[On Hip-Hop, A Rhapsody (Full Text)] [Playlist]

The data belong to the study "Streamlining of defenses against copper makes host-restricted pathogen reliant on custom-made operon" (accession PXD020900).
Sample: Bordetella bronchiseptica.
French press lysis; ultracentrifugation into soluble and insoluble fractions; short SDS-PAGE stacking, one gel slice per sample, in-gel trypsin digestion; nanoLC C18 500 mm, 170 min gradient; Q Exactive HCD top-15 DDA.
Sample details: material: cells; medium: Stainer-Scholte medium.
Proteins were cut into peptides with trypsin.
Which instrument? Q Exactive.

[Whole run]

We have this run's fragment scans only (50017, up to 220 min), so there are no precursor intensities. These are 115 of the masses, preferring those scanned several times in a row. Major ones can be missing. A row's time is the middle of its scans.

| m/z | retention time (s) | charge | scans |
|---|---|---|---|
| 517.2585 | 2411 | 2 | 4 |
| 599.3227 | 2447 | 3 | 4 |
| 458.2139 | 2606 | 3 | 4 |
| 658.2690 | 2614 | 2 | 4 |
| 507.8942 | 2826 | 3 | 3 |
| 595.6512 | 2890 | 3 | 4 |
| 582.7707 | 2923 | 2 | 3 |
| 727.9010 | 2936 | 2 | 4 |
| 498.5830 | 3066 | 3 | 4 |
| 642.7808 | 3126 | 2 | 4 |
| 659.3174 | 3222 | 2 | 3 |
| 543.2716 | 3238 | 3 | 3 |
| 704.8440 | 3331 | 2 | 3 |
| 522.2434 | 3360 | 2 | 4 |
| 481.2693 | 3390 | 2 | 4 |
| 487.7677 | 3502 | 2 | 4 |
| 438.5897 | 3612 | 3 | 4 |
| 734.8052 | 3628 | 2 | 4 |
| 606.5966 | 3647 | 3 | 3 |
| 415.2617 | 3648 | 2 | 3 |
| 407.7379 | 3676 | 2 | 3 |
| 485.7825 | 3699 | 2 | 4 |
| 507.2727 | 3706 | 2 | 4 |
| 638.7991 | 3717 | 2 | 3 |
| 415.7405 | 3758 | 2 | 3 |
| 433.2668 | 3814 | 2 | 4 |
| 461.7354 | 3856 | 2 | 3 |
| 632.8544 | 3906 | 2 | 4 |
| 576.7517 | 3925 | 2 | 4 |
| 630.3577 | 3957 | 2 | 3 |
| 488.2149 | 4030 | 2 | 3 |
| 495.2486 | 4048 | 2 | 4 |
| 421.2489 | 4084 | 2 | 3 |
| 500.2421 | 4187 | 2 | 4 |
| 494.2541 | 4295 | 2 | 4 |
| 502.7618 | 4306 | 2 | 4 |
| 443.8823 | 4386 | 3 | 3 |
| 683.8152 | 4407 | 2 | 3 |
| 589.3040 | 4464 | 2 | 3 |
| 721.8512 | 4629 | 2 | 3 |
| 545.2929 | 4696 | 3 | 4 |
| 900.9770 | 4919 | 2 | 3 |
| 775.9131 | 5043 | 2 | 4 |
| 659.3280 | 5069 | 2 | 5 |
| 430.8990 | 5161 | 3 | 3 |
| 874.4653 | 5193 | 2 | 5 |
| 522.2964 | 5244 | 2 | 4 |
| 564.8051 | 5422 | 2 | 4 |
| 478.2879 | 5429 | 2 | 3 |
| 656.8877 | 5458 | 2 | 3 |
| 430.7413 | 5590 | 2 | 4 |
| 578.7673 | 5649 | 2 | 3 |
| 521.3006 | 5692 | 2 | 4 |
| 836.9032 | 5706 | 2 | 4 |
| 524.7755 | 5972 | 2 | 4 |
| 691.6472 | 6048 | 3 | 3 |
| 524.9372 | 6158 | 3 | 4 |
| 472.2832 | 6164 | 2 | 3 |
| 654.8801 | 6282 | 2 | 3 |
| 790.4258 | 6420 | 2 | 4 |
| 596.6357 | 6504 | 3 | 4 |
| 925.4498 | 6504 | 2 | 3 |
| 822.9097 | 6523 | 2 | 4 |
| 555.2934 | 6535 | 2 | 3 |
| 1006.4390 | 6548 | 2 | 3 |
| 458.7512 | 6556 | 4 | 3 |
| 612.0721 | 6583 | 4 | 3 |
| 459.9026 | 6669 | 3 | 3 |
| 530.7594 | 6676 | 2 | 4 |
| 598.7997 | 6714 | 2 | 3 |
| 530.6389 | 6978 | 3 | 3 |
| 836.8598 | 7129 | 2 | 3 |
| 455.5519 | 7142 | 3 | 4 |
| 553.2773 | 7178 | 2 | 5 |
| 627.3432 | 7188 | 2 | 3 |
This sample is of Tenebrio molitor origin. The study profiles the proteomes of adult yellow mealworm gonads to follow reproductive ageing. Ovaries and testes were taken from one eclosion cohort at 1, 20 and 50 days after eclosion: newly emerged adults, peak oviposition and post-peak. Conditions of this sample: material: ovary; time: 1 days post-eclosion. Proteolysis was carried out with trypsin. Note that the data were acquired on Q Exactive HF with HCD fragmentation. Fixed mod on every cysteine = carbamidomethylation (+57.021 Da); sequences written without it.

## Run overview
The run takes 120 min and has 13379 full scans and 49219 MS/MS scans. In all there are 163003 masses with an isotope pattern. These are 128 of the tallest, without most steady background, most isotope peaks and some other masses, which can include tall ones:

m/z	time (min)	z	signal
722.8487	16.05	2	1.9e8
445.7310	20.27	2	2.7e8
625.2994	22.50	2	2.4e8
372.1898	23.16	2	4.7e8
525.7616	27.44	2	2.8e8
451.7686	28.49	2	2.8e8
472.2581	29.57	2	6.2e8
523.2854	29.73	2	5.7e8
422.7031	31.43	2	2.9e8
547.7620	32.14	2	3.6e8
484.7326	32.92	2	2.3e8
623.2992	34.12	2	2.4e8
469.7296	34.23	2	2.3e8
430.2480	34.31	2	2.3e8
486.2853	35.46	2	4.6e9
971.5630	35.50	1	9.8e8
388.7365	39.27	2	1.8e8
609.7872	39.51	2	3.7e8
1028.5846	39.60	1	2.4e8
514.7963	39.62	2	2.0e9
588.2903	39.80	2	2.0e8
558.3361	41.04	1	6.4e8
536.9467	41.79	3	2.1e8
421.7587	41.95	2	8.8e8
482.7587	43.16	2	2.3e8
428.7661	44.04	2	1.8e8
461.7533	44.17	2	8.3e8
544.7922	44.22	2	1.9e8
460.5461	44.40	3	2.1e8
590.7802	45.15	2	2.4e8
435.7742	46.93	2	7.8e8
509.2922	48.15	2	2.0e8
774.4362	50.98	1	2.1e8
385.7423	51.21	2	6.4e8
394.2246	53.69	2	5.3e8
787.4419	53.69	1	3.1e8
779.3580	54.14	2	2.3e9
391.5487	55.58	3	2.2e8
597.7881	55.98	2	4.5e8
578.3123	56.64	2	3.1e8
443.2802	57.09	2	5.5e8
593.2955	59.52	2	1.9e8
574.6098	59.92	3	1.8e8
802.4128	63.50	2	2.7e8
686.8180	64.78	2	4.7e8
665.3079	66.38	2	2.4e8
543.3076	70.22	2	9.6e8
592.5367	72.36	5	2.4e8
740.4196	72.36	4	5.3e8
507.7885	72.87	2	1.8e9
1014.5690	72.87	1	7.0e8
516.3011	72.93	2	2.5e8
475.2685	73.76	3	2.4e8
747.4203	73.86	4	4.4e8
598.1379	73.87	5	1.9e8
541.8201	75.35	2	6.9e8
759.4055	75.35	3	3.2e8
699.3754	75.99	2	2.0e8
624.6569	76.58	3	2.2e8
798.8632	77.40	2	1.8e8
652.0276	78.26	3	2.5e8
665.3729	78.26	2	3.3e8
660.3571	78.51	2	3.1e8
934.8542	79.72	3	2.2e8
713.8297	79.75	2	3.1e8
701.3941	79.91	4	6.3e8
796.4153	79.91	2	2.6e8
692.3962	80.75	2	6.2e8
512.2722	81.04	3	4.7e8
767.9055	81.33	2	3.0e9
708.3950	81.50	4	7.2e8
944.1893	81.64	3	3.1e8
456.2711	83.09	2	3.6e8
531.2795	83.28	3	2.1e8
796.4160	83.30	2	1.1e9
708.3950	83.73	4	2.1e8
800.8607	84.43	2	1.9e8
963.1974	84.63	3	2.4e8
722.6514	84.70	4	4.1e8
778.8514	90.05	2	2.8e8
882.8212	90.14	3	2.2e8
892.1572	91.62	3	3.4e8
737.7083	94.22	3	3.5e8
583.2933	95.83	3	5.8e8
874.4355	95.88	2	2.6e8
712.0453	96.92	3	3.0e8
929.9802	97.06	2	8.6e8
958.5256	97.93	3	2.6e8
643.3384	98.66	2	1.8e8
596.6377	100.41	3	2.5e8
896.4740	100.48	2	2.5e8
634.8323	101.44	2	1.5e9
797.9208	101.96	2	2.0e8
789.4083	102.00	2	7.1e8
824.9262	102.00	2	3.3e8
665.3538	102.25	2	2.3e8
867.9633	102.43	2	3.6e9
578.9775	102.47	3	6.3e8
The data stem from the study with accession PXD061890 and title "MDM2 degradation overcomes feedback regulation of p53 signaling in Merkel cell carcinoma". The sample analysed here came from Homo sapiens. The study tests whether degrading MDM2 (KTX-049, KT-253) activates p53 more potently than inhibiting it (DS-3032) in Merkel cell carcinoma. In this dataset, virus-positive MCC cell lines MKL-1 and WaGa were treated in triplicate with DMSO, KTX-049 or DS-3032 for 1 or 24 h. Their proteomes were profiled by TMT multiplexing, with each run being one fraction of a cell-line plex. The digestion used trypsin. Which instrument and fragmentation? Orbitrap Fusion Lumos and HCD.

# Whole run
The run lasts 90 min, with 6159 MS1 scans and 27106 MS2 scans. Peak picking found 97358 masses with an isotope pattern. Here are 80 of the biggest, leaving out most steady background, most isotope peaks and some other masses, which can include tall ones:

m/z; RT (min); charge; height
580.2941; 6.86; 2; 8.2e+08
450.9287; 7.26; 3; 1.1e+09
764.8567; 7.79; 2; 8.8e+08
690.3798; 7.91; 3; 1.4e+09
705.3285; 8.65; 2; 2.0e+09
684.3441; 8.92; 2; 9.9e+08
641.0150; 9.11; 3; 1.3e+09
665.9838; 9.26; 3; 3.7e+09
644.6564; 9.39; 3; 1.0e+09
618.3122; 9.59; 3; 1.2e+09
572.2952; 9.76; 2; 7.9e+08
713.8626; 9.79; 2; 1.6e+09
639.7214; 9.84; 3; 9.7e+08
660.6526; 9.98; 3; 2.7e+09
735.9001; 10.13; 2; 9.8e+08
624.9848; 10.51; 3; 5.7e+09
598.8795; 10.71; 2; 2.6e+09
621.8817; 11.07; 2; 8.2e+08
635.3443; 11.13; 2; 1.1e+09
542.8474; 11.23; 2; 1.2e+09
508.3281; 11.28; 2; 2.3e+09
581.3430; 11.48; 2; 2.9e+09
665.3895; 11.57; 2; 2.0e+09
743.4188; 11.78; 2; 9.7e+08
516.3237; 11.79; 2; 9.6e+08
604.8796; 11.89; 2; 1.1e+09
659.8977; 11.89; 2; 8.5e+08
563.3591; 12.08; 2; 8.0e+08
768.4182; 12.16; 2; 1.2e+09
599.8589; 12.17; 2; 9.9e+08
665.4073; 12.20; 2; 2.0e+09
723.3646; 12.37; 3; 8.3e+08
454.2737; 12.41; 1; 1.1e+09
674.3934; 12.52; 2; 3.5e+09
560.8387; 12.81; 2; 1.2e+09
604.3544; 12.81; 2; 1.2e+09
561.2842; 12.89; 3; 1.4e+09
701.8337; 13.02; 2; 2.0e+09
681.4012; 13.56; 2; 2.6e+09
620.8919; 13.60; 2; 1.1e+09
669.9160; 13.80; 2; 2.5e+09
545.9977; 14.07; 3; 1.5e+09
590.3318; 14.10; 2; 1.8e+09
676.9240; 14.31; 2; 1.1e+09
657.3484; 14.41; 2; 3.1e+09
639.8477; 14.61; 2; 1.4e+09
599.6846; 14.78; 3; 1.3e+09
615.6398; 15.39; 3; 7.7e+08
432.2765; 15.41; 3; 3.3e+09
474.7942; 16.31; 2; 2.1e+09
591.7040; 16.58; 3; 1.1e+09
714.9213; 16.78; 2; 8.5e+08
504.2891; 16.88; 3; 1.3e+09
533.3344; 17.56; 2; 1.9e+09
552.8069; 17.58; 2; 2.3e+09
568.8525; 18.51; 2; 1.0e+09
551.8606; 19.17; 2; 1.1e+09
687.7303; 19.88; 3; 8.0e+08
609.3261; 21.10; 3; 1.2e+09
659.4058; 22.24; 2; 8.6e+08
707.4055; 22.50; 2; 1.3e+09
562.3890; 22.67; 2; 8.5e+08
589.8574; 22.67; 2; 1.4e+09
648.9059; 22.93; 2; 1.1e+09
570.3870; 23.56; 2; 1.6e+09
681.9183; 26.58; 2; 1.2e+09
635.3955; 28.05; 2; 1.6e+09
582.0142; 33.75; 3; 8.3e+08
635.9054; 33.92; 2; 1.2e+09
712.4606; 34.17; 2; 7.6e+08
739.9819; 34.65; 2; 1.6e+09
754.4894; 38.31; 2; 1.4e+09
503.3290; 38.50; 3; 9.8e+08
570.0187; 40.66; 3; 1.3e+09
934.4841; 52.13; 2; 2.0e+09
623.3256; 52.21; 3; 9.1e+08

“Johnson Machine Gun” was the result of a contractual arrangement between a black artist and two Jewish entrepreneurs (plus an unseen network of listeners). Think about it. In 1947, the year of the song’s release, Sunnyland Slim and the Chess brothers represented two groups of people more often the target of hate than its perpetrators. It is a dubious honor, but songs such as “Johnson Machine Gun”—and there are a good many of them—signal what we might call the “democratization of rhapsody.” Distributing venom and bile is no longer the exclusive privilege of vested power.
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